Local hero: David Gordon Green brings The Sitter home to UNCSA
David Gordon Green (courtesy photo)
They say you can’t go home again, but David Gordon Green may be the exception to the rule.
The awardwinning filmmaker, a 1998 graduate of the School of Filmmaking at UNCSA, brought his latest film The Sitter (see review, Page 33) to the school for a special screening last week, prior to its national opening.
Jordan Kerner, the dean of the filmmaking school, introduced Green as “our host for the evening. Whenever he’s here, it’s a really great thing for all of us.”
The film stars Jonah Hill in the title role, Noah Griffith, one of the most unlikely babysitters in recent memory. In order to give his divorced, harried mother (Jessica Hecht) a well-deserved night on the town, Noah agrees to babysit three neighborhood children (Max Records, Landry Bender and Kevin Hernandez).
What ought to be a quiet night with the kids instead turns into a slapstick free for all, with Noah and his charges up barreling through New York City, getting into all sorts of trouble and encountering all sorts of nutty characters including a zany drug dealer named Karl (Sam Rockwell).
The screenplay, the first witten by Brian Gatewood and Alessando Tanaka, reminded Green of such popular ’80s comedies as Martin Scorsese’s After Hours (1985) and, of course, Chris Columbus’ Adventures in Babysitting (1987). “It has to hit those ’80s genre beats,” he noted.
After graduating UNCSA in 1998, Green immediately embarked on his filmmaking career with the award-winning comedy/drama George Washington (2000), followed by such acclaimed independent films as All the Real Girls (2003), Undertow (2004) and Snow Angels (2007), which marked his first collaboration with Sitter co-star Sam Rockwell (“A great actor and an underappreciated actor,” said Green).
The knockabout comedy Pineapple Express (2008), which showcased Seth Rogen and James Franco as an endearingly stoned comedy duo, was a surprise blockbuster, and Green’s biggest hit to date. Shortly thereafter, the HBO series “Eastbound & Down” premiered, a popular comedic collaboration between UNCSA talents Green, Danny McBride, Jody Hill and Ben Best. They also collaborated on Green’s last directorial outing, Your Highness, released earlier this year, which he admitted didn’t live up to studio expectations.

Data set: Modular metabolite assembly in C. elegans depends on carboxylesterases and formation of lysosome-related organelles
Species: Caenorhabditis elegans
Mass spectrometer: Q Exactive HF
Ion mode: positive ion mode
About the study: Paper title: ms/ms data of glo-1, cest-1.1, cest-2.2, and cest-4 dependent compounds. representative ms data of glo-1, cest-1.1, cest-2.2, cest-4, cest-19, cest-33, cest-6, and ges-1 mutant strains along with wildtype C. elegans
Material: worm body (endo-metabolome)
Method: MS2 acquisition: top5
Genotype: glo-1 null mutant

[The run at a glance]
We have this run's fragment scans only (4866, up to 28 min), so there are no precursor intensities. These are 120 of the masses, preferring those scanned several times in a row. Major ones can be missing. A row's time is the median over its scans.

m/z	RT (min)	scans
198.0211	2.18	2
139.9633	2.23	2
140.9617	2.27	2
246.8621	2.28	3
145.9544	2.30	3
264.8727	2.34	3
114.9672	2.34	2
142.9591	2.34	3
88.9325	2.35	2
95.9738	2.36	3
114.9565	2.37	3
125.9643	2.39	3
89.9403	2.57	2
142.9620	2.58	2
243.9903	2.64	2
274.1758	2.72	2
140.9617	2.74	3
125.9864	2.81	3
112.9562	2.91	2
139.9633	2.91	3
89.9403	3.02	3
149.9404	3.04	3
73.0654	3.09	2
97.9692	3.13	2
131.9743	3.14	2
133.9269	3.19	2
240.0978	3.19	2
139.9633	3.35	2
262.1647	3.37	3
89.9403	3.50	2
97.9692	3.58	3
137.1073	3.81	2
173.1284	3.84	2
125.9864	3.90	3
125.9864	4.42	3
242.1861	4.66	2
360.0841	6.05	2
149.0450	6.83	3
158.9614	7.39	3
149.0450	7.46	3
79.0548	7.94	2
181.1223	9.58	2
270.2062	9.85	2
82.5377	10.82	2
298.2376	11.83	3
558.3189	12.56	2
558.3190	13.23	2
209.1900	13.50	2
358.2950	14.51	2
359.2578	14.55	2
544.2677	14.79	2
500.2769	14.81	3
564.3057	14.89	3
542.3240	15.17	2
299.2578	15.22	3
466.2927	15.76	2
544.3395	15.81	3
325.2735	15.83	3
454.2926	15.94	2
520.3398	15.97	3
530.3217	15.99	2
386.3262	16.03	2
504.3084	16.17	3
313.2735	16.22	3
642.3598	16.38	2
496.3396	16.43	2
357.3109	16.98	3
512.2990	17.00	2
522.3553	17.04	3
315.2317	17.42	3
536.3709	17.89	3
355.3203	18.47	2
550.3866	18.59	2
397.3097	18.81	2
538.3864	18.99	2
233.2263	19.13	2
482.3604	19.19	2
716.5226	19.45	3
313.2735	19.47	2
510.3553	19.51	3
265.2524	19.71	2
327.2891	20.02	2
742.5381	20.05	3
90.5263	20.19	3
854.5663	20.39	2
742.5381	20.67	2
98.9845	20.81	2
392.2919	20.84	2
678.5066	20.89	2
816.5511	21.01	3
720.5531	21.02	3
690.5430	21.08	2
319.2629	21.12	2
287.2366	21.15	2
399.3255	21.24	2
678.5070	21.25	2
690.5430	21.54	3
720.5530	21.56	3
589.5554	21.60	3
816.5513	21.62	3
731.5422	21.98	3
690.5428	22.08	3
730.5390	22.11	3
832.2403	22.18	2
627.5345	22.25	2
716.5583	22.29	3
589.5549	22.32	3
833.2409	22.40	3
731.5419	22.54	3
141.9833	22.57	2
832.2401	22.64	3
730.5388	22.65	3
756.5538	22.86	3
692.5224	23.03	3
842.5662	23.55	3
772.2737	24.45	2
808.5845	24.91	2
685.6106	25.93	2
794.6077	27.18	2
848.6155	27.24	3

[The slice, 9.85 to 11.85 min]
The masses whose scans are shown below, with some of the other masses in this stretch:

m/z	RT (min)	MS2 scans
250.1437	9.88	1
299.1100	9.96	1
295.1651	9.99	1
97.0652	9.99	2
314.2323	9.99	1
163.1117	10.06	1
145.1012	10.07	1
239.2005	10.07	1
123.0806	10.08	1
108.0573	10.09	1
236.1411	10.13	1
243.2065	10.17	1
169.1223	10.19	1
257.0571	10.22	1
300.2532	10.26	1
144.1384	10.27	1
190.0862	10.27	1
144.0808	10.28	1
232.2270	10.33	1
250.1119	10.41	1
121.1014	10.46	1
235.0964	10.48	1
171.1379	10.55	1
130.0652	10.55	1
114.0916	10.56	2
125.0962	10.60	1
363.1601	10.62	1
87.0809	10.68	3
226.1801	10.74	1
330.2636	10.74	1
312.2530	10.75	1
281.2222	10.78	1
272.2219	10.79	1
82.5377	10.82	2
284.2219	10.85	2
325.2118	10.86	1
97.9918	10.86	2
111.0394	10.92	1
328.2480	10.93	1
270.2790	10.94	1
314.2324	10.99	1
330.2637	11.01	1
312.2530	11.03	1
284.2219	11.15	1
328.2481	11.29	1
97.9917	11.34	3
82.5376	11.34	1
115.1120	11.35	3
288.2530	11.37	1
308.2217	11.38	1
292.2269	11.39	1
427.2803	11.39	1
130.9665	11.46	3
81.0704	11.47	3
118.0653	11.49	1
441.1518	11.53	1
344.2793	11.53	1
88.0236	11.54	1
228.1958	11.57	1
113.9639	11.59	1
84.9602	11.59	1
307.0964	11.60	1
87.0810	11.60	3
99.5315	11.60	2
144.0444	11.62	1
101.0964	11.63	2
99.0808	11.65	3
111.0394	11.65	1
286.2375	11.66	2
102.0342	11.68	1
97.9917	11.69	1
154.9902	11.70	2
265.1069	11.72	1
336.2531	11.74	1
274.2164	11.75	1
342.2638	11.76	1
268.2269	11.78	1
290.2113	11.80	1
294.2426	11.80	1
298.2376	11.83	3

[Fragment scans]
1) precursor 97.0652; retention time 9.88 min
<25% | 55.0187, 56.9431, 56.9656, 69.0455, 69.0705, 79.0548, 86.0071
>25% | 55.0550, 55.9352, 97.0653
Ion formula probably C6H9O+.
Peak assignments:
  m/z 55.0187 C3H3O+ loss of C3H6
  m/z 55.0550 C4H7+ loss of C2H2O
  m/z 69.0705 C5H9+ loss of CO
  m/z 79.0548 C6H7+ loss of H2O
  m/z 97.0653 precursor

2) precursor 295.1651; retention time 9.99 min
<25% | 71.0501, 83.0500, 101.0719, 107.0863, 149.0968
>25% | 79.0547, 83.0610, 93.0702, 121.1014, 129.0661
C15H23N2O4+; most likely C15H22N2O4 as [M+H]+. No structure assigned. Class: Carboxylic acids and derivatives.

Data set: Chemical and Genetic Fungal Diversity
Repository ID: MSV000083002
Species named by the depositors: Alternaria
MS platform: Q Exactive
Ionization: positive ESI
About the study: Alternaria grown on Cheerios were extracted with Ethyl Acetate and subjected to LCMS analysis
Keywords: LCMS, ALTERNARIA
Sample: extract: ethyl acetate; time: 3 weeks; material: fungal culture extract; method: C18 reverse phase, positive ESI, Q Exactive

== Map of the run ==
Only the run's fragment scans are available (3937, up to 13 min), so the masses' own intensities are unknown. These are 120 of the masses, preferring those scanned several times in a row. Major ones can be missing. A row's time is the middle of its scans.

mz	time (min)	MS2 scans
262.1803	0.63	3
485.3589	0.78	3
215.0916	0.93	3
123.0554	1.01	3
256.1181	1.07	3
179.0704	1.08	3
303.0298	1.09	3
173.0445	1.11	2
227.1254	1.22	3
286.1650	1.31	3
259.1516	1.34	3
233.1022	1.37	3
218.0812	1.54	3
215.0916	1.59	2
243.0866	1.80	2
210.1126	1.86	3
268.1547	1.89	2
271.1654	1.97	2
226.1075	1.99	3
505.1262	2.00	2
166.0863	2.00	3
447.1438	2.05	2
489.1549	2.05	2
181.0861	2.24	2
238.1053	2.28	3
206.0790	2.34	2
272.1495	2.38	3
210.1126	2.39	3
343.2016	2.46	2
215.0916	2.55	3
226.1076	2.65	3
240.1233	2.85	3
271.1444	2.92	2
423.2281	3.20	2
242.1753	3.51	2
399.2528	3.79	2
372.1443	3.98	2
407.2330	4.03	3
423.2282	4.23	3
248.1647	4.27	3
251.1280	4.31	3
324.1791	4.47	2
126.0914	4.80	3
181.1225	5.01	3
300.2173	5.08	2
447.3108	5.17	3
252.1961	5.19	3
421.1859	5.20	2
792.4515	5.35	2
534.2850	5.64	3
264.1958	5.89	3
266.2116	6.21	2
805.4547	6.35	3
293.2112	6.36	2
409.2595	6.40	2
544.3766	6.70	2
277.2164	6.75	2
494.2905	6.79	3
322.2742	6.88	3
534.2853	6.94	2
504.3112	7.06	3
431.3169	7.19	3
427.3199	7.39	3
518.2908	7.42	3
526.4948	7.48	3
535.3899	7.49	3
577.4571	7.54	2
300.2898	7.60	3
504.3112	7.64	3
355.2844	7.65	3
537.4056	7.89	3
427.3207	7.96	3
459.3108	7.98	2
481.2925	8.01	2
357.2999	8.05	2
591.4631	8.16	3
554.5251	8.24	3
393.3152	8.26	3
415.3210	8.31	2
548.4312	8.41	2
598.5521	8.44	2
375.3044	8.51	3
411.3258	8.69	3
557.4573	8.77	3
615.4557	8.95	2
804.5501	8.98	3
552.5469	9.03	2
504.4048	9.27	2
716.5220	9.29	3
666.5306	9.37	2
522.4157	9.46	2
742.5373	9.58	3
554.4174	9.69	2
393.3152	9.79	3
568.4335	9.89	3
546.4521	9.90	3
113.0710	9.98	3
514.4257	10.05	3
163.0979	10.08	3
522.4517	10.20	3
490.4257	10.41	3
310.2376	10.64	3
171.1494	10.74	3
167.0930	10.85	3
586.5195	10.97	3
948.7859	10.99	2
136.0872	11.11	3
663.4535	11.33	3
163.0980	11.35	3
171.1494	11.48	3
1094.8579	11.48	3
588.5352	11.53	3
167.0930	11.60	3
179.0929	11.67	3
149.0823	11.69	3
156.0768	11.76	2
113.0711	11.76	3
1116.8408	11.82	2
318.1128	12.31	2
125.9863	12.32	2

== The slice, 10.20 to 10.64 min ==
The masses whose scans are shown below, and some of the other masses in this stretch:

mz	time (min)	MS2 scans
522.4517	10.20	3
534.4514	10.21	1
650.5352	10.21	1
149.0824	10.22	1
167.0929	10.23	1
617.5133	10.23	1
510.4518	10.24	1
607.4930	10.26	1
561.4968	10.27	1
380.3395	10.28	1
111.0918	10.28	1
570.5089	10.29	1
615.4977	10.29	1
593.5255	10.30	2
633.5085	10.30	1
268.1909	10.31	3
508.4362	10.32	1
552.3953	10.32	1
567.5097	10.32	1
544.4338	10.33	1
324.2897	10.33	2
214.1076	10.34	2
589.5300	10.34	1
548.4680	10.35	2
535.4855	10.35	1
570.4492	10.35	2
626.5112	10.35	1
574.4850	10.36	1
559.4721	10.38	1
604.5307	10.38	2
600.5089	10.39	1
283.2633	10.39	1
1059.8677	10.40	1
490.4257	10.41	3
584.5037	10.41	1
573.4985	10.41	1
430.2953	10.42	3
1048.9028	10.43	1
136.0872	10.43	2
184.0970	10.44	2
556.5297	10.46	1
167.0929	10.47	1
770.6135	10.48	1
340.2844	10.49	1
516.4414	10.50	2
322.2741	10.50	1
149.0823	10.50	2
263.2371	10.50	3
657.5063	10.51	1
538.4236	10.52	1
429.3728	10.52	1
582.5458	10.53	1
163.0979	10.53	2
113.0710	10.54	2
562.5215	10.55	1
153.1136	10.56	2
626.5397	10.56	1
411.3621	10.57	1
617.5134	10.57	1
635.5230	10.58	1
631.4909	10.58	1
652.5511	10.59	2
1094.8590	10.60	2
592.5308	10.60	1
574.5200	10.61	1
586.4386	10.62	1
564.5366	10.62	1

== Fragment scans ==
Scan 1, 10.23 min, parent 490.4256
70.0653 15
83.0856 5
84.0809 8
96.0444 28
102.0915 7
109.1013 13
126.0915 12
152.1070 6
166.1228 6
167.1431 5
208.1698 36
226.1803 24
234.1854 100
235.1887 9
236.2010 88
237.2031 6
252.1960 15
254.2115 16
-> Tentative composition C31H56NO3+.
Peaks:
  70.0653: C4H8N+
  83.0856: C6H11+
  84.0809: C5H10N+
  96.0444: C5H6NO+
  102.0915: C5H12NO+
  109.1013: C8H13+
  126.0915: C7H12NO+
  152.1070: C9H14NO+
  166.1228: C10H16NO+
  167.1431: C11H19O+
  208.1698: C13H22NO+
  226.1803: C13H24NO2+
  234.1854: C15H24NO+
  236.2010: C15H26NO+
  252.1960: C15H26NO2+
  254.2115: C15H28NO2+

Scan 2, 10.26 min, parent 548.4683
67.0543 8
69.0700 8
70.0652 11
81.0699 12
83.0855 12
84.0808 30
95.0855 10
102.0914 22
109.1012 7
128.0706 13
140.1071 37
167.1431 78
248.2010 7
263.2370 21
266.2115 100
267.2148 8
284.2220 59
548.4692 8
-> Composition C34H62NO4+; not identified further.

“It cost about $50 million and grossed about $23 million,” he said wryly, “and that was frowned upon.”
After Your Highness, “I definitely didn’t want to do a comedy,” Green said, “I wanted to do something really low-key and really simple.”
Then Twentieth Century Fox came calling.
“This is the first movie anyone wanted me to make,” he said with smile. “It’s interesting to be wanted; it’s cool.”
Although the film came together quickly, Green was able to bring cinematographer Tim Orr and production designer Richard Wright, both fellow UNCSA graduates, on board. The story was set in Boston, but Green wanted to make it in New York City. The studio acquiesced, and they were off and running — and shooting.
Green’s visit to UNCSA was very much a homecoming, as he was accompanied by Wright and by cast members from his first film George Washington, along with a packed house of students and faculty members. Following the screening, Green sat down with faculty member and former School of Filmmaking dean Dale Pollock. Regarding the film, Green kidded the audience: “Anything you liked, I was responsible for!” On its opening weekend, The Sitter grossed $10 million (according to imdb, the internet movie database), but according to Green the budget was about $30 million, which is a comparatively small budget for a major studio film. “I got $23 million to make it,” he joked, “and $7 million is on the screen.”
Even if the film doesn’t recoup its budget back in box-office grosses, “this movie’ll make its money back on video, so — whew! — the pressure’s off,” Green quipped.
Although a self-professed workaholic, with a variety of projects on tap (including the MTV animated comedy series “Good Vibes,” the upcoming TV film “Black Jack” starring Ving Rhames, and of course “Eastbound & Down”), “I don’t live in a competitive environment,” Green said. “I hang out with a lot of people who don’t work in movies, which is exciting.”
It keeps him grounded, he said with a laugh. “Buddies call BS on you.”